Predicting a successful rookie class is a notoriously difficult task. For example, the player who finished third in Calder Trophy voting in 2020-21 (Detroit's Alex Nedeljkovic, then of the Hurricanes) was on waivers early last year. However, that doesn't mean you should shy away from young players come draft day, as there always seems to be plenty of collective production among the league's freshmen by season's end.

All of the guys below make for high-upside fantasy stashes this coming season...

Cole Caufield (F, MTL): Any 2021-22 rookie class has to start with Caufield. The University of Wisconsin product joined the Habs late last season, posting four goals and five points in 10 games. He then dressed for Montreal's final 20 playoff contests, finishing with four goals and 12 points. Caufield isn't the fastest player in the league and certainly isn't the biggest, but you can count on one hand the amount of NHL players that shoot the puck as well as he does. Auston Matthews is the only player that immediately comes to mind. Caufield's offensive instincts are outstanding. He's seemingly always in the right position and buries most every scoring chance he gets. The 20-year-old should pot 25-30 goals this coming season.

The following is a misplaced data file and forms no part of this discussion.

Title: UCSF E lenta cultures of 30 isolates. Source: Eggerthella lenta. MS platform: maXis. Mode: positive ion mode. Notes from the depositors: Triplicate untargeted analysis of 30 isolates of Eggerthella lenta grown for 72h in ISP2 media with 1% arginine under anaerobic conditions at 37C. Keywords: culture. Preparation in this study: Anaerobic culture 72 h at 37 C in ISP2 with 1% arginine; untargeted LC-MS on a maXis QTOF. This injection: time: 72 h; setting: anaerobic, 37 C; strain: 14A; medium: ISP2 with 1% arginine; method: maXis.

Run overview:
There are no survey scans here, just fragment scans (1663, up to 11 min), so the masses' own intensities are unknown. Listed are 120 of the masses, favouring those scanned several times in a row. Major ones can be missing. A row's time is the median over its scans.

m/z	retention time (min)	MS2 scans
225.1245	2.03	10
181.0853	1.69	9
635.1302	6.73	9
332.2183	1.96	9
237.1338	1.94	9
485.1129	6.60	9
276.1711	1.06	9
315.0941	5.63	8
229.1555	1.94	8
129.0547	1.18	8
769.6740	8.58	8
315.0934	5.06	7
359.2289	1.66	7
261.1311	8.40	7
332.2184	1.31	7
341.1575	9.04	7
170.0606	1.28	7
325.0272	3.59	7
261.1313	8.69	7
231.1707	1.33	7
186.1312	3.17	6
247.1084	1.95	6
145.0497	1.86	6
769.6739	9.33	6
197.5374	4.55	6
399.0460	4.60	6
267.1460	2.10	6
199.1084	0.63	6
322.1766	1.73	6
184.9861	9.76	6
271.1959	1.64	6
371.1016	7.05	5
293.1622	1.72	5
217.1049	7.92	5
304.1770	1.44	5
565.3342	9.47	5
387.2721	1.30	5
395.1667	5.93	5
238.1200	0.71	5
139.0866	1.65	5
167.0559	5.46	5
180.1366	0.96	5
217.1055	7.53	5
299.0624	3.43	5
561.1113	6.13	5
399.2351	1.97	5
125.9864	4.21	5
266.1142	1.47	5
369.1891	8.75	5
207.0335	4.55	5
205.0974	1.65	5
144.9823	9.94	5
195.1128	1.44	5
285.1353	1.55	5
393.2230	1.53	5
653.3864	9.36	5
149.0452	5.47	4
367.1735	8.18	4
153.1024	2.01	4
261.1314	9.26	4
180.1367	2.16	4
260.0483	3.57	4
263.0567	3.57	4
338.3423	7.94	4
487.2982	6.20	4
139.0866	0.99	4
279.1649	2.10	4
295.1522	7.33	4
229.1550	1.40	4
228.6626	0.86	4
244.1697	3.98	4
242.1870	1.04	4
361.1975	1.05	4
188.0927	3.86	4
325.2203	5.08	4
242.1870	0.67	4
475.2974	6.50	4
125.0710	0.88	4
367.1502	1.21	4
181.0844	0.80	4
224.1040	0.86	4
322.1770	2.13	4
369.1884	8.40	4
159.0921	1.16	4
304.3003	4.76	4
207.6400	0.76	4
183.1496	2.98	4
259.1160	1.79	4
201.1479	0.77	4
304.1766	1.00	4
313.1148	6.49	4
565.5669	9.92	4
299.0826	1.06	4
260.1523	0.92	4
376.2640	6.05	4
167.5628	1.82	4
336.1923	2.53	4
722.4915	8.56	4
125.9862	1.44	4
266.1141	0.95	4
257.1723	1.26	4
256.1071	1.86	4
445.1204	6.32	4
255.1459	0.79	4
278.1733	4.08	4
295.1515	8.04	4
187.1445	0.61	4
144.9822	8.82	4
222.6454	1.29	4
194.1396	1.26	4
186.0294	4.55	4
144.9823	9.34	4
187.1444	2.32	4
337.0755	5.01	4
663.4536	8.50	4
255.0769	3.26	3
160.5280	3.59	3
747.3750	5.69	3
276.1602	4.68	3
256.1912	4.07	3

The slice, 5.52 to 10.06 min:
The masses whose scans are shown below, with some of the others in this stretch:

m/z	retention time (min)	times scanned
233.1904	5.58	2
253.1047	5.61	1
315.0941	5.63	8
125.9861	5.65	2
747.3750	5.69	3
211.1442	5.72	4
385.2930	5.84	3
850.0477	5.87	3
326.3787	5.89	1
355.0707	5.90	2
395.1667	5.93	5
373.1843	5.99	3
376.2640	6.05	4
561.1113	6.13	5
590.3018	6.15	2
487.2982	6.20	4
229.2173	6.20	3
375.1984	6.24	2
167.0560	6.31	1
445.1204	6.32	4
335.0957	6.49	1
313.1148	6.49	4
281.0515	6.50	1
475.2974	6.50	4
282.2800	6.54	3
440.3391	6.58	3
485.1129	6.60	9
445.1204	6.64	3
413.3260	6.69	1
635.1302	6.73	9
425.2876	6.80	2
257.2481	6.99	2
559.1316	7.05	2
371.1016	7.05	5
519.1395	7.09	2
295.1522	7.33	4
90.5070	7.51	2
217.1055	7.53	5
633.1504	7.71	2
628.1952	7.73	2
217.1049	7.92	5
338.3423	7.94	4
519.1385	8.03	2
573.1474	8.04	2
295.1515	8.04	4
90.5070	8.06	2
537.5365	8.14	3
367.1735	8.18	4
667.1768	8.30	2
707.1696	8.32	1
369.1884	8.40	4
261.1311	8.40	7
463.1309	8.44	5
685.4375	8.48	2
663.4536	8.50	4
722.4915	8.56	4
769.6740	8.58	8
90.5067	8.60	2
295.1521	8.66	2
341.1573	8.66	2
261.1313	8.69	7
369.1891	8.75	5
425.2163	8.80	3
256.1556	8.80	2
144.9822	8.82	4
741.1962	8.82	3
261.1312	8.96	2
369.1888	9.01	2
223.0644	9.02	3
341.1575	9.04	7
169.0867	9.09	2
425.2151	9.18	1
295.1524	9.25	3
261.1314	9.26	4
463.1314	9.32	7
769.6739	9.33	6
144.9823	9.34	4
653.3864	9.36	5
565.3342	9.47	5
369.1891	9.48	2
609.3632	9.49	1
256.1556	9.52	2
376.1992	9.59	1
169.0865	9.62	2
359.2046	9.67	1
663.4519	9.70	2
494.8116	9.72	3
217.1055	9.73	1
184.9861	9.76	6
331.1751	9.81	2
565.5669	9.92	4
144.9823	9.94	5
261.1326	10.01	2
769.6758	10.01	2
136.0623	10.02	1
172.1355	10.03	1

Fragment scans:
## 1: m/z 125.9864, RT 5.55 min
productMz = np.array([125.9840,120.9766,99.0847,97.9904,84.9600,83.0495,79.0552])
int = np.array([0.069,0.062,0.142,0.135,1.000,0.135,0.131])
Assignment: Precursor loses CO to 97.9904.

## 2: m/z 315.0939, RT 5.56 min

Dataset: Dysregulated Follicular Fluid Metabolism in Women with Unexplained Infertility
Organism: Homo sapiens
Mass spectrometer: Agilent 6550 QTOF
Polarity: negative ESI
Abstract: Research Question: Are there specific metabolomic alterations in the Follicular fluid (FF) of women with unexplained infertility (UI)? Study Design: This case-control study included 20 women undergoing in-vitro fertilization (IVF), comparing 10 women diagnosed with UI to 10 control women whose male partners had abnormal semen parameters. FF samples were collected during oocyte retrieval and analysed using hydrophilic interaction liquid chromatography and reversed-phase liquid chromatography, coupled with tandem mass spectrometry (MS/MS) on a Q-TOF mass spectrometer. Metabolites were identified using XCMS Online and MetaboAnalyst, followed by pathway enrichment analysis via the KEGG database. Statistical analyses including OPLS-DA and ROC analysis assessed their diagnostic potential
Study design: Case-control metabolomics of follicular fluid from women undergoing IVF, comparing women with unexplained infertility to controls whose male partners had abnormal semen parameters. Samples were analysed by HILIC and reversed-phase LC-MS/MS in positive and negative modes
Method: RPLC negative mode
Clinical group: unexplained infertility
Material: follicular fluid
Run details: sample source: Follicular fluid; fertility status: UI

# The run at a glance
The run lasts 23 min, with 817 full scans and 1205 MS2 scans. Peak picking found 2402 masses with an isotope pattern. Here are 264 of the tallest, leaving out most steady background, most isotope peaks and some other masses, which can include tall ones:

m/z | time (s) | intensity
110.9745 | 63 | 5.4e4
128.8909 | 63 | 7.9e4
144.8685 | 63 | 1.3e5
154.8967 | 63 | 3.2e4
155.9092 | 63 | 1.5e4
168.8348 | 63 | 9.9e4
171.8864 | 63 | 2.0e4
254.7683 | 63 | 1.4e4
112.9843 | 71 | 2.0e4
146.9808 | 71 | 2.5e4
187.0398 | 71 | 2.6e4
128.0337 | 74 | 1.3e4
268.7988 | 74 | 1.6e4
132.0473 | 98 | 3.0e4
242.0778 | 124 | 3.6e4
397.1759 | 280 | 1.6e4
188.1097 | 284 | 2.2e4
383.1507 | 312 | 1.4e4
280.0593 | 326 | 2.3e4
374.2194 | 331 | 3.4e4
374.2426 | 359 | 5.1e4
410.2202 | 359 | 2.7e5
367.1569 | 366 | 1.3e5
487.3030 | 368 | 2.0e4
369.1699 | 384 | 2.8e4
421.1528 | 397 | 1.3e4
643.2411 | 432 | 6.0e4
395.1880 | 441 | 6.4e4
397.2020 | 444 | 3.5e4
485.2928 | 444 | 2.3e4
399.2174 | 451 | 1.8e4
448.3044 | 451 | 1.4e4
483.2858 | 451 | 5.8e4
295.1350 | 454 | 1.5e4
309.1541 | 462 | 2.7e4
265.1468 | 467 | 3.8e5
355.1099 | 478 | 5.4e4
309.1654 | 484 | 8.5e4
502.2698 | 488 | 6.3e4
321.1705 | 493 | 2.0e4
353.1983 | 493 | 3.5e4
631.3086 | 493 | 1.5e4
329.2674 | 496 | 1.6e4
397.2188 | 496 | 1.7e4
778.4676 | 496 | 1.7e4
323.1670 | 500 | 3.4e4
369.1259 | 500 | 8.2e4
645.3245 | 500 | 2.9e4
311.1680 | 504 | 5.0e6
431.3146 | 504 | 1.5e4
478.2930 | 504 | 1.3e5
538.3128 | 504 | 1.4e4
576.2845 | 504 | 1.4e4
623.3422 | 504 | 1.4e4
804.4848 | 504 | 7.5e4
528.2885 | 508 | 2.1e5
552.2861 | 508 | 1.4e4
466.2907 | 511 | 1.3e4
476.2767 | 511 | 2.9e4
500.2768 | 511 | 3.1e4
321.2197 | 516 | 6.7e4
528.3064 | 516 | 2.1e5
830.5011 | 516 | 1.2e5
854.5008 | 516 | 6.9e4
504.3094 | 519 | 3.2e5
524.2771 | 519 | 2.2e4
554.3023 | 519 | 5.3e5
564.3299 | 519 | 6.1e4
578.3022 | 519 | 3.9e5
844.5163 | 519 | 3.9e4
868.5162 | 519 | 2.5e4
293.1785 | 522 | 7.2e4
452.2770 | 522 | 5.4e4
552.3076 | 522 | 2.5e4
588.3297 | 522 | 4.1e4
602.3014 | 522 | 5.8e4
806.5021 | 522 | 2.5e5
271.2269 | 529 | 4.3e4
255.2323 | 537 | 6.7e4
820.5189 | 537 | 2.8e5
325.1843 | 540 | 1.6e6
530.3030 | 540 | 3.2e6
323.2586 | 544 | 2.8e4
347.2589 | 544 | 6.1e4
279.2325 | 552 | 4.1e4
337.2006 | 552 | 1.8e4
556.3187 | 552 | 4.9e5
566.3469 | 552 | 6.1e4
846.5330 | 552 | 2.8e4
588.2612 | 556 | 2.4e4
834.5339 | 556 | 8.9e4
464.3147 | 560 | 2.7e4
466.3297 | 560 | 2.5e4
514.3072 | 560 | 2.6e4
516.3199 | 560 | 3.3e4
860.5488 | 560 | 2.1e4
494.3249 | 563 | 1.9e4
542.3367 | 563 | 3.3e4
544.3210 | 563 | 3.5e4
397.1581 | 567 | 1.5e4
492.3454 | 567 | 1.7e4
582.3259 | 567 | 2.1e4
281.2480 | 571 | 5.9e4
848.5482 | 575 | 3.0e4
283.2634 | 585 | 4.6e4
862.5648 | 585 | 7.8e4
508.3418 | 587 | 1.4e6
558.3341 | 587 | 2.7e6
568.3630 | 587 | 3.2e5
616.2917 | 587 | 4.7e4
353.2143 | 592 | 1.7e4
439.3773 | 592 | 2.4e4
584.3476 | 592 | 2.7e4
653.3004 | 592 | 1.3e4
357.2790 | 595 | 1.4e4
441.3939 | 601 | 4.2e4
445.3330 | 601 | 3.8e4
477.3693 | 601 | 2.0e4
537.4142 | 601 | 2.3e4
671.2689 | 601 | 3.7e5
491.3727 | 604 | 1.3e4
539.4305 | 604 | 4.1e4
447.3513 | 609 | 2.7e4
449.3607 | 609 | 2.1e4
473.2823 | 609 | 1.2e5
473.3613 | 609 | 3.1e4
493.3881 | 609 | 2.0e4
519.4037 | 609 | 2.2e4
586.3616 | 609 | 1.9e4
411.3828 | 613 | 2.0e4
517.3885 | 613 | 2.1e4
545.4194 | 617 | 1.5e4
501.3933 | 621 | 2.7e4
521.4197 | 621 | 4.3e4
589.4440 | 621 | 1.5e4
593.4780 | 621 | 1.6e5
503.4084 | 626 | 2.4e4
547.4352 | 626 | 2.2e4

Trevor Zegras (F, ANA): Zegras is in a similar spot to Caufield in the sense that he should have a chance to produce right away. Caufield is a sniper, though, and Zegras is a playmaker. He can make even the most difficult passes seem routine, and I imagine the Ducks will run their power-play through him on the half-wall from the start of the season. Zegras, who was MVP of the 2021 IIHF World Junior Championship, played 24 games for Anaheim last season, generating 10 assists, 13 points, and a plus-six rating.